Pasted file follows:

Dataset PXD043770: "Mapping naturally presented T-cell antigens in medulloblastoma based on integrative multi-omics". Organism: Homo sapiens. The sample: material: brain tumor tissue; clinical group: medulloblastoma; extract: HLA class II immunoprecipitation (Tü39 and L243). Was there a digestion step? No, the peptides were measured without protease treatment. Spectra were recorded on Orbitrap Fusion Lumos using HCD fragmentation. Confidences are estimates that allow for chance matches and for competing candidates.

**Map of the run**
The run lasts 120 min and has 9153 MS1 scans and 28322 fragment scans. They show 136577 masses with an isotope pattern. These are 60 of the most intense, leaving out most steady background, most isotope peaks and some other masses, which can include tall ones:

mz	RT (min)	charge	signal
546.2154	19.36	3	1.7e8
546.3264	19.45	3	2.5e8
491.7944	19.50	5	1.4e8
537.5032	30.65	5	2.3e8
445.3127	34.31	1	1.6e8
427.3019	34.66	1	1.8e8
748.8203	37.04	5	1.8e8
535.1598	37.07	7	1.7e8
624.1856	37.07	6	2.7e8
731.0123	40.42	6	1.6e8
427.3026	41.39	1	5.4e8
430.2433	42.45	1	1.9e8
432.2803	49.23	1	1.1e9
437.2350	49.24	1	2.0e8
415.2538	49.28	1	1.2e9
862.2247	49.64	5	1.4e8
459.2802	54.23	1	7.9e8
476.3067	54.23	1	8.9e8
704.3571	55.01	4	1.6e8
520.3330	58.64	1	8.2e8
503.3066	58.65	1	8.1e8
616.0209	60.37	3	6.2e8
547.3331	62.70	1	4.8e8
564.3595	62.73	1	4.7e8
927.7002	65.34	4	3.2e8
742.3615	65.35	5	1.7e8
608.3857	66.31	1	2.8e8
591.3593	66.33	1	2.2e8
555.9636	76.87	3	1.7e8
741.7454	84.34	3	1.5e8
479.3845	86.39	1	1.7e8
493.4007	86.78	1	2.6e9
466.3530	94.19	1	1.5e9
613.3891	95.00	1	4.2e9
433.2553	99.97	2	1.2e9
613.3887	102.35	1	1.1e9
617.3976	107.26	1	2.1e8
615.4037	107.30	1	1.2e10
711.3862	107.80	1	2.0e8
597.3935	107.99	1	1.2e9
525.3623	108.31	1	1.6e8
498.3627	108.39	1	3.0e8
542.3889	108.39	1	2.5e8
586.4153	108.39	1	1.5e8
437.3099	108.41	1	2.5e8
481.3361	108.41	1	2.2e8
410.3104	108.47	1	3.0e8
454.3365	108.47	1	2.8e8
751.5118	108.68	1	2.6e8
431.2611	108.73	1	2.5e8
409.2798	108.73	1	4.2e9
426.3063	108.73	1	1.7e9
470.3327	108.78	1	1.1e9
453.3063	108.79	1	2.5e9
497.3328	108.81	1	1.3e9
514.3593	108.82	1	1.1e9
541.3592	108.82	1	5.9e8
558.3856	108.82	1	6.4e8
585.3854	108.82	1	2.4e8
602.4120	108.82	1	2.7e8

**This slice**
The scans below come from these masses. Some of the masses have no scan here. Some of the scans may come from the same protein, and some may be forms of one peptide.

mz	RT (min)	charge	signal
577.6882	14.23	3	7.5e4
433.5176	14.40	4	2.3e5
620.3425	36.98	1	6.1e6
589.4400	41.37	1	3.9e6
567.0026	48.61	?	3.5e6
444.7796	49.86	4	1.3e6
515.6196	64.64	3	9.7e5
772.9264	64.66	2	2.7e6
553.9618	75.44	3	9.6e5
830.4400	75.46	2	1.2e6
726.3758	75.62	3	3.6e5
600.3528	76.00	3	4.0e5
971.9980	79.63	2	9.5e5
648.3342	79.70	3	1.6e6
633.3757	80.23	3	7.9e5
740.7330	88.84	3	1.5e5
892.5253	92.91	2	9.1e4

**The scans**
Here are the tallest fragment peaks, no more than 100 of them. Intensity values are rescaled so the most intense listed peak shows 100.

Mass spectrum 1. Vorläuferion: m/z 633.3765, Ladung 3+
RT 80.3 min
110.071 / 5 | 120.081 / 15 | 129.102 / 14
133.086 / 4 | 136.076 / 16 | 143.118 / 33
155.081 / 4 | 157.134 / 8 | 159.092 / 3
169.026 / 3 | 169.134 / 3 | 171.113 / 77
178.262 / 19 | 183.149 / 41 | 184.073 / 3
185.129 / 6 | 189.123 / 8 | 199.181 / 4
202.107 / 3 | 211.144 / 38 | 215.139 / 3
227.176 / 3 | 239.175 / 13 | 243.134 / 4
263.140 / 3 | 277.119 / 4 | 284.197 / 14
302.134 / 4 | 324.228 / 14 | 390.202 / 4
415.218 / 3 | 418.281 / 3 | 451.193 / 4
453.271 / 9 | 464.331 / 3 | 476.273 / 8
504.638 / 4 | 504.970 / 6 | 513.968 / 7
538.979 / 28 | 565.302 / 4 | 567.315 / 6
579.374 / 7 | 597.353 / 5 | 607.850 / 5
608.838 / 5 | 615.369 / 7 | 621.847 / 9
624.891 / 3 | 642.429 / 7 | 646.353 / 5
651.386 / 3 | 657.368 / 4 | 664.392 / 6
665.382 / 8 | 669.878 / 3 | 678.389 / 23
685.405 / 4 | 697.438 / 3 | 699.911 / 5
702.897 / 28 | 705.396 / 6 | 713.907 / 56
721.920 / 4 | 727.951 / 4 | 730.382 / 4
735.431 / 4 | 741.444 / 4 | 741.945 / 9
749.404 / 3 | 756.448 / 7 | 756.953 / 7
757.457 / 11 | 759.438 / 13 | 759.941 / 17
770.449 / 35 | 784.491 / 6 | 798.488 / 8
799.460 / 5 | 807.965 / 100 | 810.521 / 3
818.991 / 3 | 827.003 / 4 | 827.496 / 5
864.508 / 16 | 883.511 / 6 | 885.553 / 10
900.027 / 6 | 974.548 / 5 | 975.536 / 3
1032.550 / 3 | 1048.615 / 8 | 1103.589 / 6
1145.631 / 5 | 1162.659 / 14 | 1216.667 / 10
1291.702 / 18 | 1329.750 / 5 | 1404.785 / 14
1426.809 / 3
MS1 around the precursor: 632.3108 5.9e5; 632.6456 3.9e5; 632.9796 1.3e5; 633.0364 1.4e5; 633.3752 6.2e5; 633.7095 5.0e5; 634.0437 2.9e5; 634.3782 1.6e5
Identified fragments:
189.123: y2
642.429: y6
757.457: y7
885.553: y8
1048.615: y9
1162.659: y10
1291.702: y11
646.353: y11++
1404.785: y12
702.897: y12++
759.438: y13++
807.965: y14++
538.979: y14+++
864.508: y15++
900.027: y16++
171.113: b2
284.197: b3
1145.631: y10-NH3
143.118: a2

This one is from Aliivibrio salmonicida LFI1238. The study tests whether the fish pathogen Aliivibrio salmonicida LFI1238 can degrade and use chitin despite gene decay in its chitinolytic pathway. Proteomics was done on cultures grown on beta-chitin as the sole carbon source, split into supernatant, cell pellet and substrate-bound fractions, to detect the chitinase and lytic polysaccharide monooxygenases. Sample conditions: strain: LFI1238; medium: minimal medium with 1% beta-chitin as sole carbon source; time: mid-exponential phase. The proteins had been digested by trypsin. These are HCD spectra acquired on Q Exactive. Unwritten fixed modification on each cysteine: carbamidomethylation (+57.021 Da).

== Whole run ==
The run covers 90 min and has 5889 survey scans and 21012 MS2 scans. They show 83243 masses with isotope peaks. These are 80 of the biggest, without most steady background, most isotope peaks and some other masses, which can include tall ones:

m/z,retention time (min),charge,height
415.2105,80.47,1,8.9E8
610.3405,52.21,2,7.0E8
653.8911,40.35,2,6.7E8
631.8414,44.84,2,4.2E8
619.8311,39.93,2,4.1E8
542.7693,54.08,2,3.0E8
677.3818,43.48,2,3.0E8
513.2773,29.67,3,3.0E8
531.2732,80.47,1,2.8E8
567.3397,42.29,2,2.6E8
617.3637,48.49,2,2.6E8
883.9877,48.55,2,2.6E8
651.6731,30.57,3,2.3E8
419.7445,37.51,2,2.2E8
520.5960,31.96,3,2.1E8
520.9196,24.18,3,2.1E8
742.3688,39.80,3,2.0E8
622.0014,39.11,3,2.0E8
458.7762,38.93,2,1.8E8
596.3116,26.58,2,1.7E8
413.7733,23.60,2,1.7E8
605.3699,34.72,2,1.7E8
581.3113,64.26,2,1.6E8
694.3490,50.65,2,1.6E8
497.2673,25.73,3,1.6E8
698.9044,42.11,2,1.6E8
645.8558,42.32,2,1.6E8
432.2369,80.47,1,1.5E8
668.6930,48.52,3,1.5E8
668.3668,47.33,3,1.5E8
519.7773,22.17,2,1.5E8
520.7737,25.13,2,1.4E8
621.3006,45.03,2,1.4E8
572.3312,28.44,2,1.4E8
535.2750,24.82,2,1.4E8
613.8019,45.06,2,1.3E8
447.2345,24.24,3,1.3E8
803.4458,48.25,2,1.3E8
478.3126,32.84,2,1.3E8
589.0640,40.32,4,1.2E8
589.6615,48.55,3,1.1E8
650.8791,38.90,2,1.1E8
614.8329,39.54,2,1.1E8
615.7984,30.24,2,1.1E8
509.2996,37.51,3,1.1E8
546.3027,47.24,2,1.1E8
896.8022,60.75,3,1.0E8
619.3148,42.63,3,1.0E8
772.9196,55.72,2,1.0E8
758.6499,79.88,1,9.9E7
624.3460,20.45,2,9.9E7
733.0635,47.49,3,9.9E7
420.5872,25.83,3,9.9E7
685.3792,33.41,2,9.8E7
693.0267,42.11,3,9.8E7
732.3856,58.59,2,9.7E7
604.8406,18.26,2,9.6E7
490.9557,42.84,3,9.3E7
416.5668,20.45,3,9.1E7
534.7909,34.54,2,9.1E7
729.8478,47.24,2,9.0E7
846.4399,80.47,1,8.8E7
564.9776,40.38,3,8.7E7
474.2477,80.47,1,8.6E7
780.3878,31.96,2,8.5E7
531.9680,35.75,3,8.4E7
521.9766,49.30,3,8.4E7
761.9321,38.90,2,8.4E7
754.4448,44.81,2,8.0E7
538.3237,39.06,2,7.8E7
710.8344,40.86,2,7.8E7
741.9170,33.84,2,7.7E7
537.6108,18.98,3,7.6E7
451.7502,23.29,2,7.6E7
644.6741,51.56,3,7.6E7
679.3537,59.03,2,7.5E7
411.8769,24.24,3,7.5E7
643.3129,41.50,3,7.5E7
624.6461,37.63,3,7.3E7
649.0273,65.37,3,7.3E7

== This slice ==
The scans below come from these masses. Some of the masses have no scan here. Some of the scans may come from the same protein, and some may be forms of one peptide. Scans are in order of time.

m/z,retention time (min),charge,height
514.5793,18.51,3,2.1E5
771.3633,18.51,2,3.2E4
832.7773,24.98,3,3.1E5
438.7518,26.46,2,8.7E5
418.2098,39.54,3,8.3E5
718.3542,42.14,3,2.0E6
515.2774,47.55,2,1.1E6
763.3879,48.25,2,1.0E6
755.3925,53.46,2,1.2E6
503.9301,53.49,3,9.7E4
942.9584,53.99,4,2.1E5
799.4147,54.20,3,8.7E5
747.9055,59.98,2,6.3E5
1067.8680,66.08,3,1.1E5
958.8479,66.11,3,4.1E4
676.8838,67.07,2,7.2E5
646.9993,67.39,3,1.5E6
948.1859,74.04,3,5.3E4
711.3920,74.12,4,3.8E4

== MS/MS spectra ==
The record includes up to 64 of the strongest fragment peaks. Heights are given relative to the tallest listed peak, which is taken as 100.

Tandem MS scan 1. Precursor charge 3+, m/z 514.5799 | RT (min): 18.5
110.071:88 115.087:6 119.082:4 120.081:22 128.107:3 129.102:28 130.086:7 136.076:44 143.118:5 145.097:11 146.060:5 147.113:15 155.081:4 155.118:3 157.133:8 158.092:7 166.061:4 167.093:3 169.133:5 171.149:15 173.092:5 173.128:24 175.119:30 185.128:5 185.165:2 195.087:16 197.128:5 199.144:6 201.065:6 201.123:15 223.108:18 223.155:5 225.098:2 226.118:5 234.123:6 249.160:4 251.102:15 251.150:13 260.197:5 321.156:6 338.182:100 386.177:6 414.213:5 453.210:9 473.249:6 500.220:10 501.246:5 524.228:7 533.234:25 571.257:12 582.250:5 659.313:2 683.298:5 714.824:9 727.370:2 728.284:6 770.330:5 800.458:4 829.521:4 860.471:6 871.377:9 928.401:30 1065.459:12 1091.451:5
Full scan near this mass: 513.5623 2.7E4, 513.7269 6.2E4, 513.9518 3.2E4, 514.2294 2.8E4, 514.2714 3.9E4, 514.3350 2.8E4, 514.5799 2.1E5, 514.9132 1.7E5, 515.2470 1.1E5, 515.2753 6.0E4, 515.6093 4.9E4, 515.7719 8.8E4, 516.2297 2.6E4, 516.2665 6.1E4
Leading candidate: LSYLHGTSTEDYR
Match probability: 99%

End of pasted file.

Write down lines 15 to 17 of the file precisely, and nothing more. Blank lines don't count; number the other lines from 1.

427.3026	41.39	1	5.4e8
430.2433	42.45	1	1.9e8
432.2803	49.23	1	1.1e9